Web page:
The New Year’s resolution is a funny thing. We mean well, we want to be better, but most of the time those resolutions begin to fade as the rigors of daily life take their toll on your time and motivation But in 2015, you want to play your best golf and make it to a level you’ve never been to before – but how? Here are a few thoughts on improving your golf in 2015 and really making it stick. Some are pretty simple, some you may not want to hear, but in the end they all have an effect on your golf DNA and whether or not it changes.
1. Write It Down: The first step is to write down the goal or goals for 2015. Seems pretty easy right? Take 15 minutes out of your day and write down where you are now as a golfer, where you were when you started (easily shows you have already improved, so why not go further), and where you want to be in 12 months. Only you can know for sure, but it’s a lot easier to articulate if you write it down.
2. Find a Coach: How will you ever reach your goals if you don’t have an expert there to guide you through the process? Don’t make the mistake of thinking you can do it on your own. Golf is a hard game, and the biggest problem I see is the amount of golfers trying to “self medicate” instead of seeking professional advice. Golfers far and wide continue to look for the “secret” and only succeed in confusing themselves and setting themselves back. Search for someone who wants to work long term with players and has the personality that fits your style. Don’t be afraid to ask a lot of questions and even meet with people. Not only is this important to you for your golf, but you are making a significant time and financial investment with a coach.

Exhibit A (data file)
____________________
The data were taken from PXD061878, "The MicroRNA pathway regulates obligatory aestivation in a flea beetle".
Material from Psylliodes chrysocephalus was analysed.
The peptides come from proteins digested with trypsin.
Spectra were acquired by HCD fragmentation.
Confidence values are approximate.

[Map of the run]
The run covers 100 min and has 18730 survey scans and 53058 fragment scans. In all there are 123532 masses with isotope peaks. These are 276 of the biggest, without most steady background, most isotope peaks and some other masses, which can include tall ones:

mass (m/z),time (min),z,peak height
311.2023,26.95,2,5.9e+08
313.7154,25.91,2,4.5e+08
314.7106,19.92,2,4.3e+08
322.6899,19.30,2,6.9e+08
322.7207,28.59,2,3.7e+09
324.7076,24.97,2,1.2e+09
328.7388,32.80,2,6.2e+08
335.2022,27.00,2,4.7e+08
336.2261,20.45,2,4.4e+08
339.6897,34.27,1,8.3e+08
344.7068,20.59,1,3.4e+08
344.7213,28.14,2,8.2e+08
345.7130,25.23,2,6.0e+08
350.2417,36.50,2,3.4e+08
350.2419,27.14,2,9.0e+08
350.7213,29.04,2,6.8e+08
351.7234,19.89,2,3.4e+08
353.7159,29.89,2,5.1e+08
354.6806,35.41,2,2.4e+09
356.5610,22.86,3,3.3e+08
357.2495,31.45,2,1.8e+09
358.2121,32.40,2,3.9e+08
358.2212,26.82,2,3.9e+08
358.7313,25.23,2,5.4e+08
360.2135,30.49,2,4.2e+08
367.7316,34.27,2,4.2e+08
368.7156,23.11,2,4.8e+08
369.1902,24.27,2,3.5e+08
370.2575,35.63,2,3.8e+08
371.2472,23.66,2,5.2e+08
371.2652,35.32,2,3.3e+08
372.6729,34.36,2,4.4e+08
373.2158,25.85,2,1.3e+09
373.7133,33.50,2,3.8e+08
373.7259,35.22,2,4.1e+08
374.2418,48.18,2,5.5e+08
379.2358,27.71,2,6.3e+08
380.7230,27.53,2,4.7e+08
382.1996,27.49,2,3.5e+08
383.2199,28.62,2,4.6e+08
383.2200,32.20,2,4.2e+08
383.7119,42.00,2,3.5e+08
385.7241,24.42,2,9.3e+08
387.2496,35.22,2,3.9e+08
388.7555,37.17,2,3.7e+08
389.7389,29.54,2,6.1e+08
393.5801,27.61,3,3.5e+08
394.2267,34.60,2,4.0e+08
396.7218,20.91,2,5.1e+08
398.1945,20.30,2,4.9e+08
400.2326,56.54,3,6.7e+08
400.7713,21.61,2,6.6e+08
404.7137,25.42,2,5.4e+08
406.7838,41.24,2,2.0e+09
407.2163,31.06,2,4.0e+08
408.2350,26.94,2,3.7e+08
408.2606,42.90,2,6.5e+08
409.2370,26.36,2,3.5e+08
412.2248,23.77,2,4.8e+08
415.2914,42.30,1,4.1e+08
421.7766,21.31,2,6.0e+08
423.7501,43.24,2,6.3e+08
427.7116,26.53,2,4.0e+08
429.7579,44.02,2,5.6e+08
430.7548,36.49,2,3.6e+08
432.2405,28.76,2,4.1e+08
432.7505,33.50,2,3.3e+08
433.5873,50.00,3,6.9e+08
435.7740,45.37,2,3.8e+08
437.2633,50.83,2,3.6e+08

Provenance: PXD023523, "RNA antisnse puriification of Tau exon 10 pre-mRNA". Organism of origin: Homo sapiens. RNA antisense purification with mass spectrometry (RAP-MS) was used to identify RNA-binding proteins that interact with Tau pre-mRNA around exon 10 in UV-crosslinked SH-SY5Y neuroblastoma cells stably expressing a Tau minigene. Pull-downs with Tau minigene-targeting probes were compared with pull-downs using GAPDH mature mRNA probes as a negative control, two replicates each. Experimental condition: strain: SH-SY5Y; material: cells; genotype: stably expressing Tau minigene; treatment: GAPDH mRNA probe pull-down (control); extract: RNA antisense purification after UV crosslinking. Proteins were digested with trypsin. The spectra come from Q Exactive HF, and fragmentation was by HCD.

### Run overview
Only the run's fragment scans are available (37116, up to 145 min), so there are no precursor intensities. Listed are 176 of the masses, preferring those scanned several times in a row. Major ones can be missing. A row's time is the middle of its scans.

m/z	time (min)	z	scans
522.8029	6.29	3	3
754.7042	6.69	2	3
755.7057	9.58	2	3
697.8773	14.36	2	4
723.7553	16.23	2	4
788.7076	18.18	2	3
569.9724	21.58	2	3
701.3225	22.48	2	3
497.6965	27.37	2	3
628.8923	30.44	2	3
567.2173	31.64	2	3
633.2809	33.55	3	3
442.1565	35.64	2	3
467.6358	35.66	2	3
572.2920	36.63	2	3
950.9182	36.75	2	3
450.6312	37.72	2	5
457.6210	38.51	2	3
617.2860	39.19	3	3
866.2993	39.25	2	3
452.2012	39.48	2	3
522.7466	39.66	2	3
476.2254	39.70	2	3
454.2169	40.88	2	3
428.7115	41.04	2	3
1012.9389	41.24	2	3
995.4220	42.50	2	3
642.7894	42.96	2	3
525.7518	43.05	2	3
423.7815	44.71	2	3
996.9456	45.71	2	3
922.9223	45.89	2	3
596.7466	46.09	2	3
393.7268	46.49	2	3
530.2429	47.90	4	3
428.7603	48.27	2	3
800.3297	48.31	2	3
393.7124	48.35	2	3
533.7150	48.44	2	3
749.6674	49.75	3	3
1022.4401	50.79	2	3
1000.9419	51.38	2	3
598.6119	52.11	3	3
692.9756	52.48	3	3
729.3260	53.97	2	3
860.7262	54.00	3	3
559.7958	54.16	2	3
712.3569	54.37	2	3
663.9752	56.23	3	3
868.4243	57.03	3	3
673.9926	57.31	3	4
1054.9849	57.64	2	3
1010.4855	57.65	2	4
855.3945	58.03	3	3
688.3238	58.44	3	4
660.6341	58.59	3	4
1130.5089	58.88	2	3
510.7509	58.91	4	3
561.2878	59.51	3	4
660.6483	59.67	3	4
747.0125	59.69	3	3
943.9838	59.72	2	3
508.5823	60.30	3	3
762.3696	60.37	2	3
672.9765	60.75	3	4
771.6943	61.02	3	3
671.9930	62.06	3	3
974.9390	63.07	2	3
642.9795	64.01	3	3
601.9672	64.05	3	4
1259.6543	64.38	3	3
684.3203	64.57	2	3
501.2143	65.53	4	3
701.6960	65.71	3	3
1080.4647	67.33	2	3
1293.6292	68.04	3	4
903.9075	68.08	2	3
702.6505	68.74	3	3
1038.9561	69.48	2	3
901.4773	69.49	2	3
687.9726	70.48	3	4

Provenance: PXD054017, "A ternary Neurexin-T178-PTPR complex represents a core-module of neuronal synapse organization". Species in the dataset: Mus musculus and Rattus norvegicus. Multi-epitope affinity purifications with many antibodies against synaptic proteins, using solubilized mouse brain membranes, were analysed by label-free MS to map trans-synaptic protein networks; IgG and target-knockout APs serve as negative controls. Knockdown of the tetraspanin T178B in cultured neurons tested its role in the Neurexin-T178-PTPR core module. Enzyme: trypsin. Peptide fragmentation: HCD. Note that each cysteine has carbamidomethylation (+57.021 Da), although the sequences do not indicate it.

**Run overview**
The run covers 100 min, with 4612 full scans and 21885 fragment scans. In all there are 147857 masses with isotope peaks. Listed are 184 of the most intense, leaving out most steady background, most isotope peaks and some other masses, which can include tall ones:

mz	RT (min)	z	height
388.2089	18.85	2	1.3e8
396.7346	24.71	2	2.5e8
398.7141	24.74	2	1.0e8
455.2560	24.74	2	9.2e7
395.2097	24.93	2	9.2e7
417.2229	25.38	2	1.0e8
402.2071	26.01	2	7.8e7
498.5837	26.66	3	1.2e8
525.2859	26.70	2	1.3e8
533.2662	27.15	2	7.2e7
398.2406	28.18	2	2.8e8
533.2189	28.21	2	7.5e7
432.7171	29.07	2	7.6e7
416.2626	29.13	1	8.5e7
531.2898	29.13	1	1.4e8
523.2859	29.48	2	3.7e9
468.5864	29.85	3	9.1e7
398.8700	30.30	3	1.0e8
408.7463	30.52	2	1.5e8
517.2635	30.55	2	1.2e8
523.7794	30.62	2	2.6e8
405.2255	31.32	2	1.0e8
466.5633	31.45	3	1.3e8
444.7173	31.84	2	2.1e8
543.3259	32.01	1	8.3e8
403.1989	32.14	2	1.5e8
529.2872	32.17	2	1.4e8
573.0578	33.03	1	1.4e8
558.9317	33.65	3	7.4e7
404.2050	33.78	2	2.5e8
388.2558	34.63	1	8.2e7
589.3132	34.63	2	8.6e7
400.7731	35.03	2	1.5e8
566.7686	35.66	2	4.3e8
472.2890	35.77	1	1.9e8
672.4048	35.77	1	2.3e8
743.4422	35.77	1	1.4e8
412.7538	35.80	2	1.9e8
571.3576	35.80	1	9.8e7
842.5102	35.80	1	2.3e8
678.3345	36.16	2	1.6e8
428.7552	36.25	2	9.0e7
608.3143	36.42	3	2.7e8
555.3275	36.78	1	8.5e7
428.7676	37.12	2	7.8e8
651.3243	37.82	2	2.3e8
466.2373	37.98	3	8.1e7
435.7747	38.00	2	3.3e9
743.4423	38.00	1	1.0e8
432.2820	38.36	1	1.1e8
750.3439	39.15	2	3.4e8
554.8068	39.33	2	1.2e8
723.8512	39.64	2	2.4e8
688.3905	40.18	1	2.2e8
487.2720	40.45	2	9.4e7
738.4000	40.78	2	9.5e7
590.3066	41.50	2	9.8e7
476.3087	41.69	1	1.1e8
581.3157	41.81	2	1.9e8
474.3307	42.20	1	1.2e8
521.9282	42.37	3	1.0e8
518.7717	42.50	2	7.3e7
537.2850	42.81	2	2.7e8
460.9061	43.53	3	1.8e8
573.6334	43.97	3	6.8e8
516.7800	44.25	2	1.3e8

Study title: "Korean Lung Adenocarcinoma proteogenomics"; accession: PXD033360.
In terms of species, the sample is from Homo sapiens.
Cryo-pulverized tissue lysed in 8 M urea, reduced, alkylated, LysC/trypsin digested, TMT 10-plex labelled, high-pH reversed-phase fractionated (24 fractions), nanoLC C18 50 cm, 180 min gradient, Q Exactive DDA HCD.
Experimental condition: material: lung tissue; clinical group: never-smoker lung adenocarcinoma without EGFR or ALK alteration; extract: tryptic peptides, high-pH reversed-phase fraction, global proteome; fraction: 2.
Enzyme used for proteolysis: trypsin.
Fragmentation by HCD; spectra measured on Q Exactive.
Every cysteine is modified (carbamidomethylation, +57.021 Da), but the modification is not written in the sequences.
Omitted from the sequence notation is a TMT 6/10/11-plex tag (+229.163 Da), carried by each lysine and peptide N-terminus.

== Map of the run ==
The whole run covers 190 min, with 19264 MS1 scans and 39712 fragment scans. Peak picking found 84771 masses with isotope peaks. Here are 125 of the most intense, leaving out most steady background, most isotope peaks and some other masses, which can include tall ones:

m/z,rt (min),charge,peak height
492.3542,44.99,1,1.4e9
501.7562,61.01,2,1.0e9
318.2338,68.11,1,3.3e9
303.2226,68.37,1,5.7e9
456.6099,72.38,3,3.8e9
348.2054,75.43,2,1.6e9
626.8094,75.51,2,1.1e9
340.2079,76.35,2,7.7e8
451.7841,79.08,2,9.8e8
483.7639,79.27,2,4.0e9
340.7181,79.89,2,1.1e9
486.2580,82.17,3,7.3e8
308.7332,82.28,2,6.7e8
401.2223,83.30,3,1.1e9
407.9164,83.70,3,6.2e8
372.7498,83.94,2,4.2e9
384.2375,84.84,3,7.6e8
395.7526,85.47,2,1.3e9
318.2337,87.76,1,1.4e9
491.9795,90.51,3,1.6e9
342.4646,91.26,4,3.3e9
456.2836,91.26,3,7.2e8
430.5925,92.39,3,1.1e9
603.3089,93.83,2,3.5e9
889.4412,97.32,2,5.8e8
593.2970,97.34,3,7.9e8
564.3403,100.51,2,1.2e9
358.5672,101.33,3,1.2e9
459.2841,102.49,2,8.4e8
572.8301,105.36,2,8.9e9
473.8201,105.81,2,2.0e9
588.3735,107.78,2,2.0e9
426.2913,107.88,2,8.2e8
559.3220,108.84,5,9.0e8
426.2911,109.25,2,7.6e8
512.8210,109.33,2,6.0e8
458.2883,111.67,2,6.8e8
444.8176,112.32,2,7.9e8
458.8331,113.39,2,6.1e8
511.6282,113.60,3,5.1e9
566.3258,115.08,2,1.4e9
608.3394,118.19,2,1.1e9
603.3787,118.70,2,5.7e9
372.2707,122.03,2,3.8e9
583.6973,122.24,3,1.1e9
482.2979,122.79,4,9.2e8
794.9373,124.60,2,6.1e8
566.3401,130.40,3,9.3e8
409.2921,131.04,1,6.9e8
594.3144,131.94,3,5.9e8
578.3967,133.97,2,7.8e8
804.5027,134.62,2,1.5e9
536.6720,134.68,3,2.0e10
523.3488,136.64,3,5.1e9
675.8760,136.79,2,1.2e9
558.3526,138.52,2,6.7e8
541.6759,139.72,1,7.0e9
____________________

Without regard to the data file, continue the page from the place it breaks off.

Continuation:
3. Make Time: You know your goals, you have a coach. Now make time in your schedule. This seems to get people locked up or tied in knots because they already have so much going on each day. But how important is it to you? You MUST practice between lessons to get the most out of it. Put aside 2-3 sessions of 30-45 minutes if that’s all you can do, and make them quality sessions. Tell your coach that you need practice plans or drills to fit in those times, and also need home drills you can do to work on movement or in front of a mirror. If you want to get better and play the best golf of your life, you need to make time for it.
4. Enjoy the Journey: During the process of getting better, it will be hard work, but remember this: it’s still golf. Be sure to laugh and enjoy the journey with your coach. I can tell you from experience that I truly love working with my long term students because we become friends and enjoy hanging out together and working toward a goal. This isn’t to say we don’t work hard, but we focus when it matters and enjoy the process. The team approach helps keep things more fun and not make it a grind.
5. Play the Game: In the end, the reason you are doing this is to improve at golf, not the golf swing. It’s important to put your work to the test on the golf course and be a well-rounded player. You need to make time to play, as the best way to improve is to put skills to the test under pressure. It’s critical to get time on the golf course as there is no substitute for having one chance at success on every shot. There’s no other ball to pull over and try again – just you, the course, and the scorecard.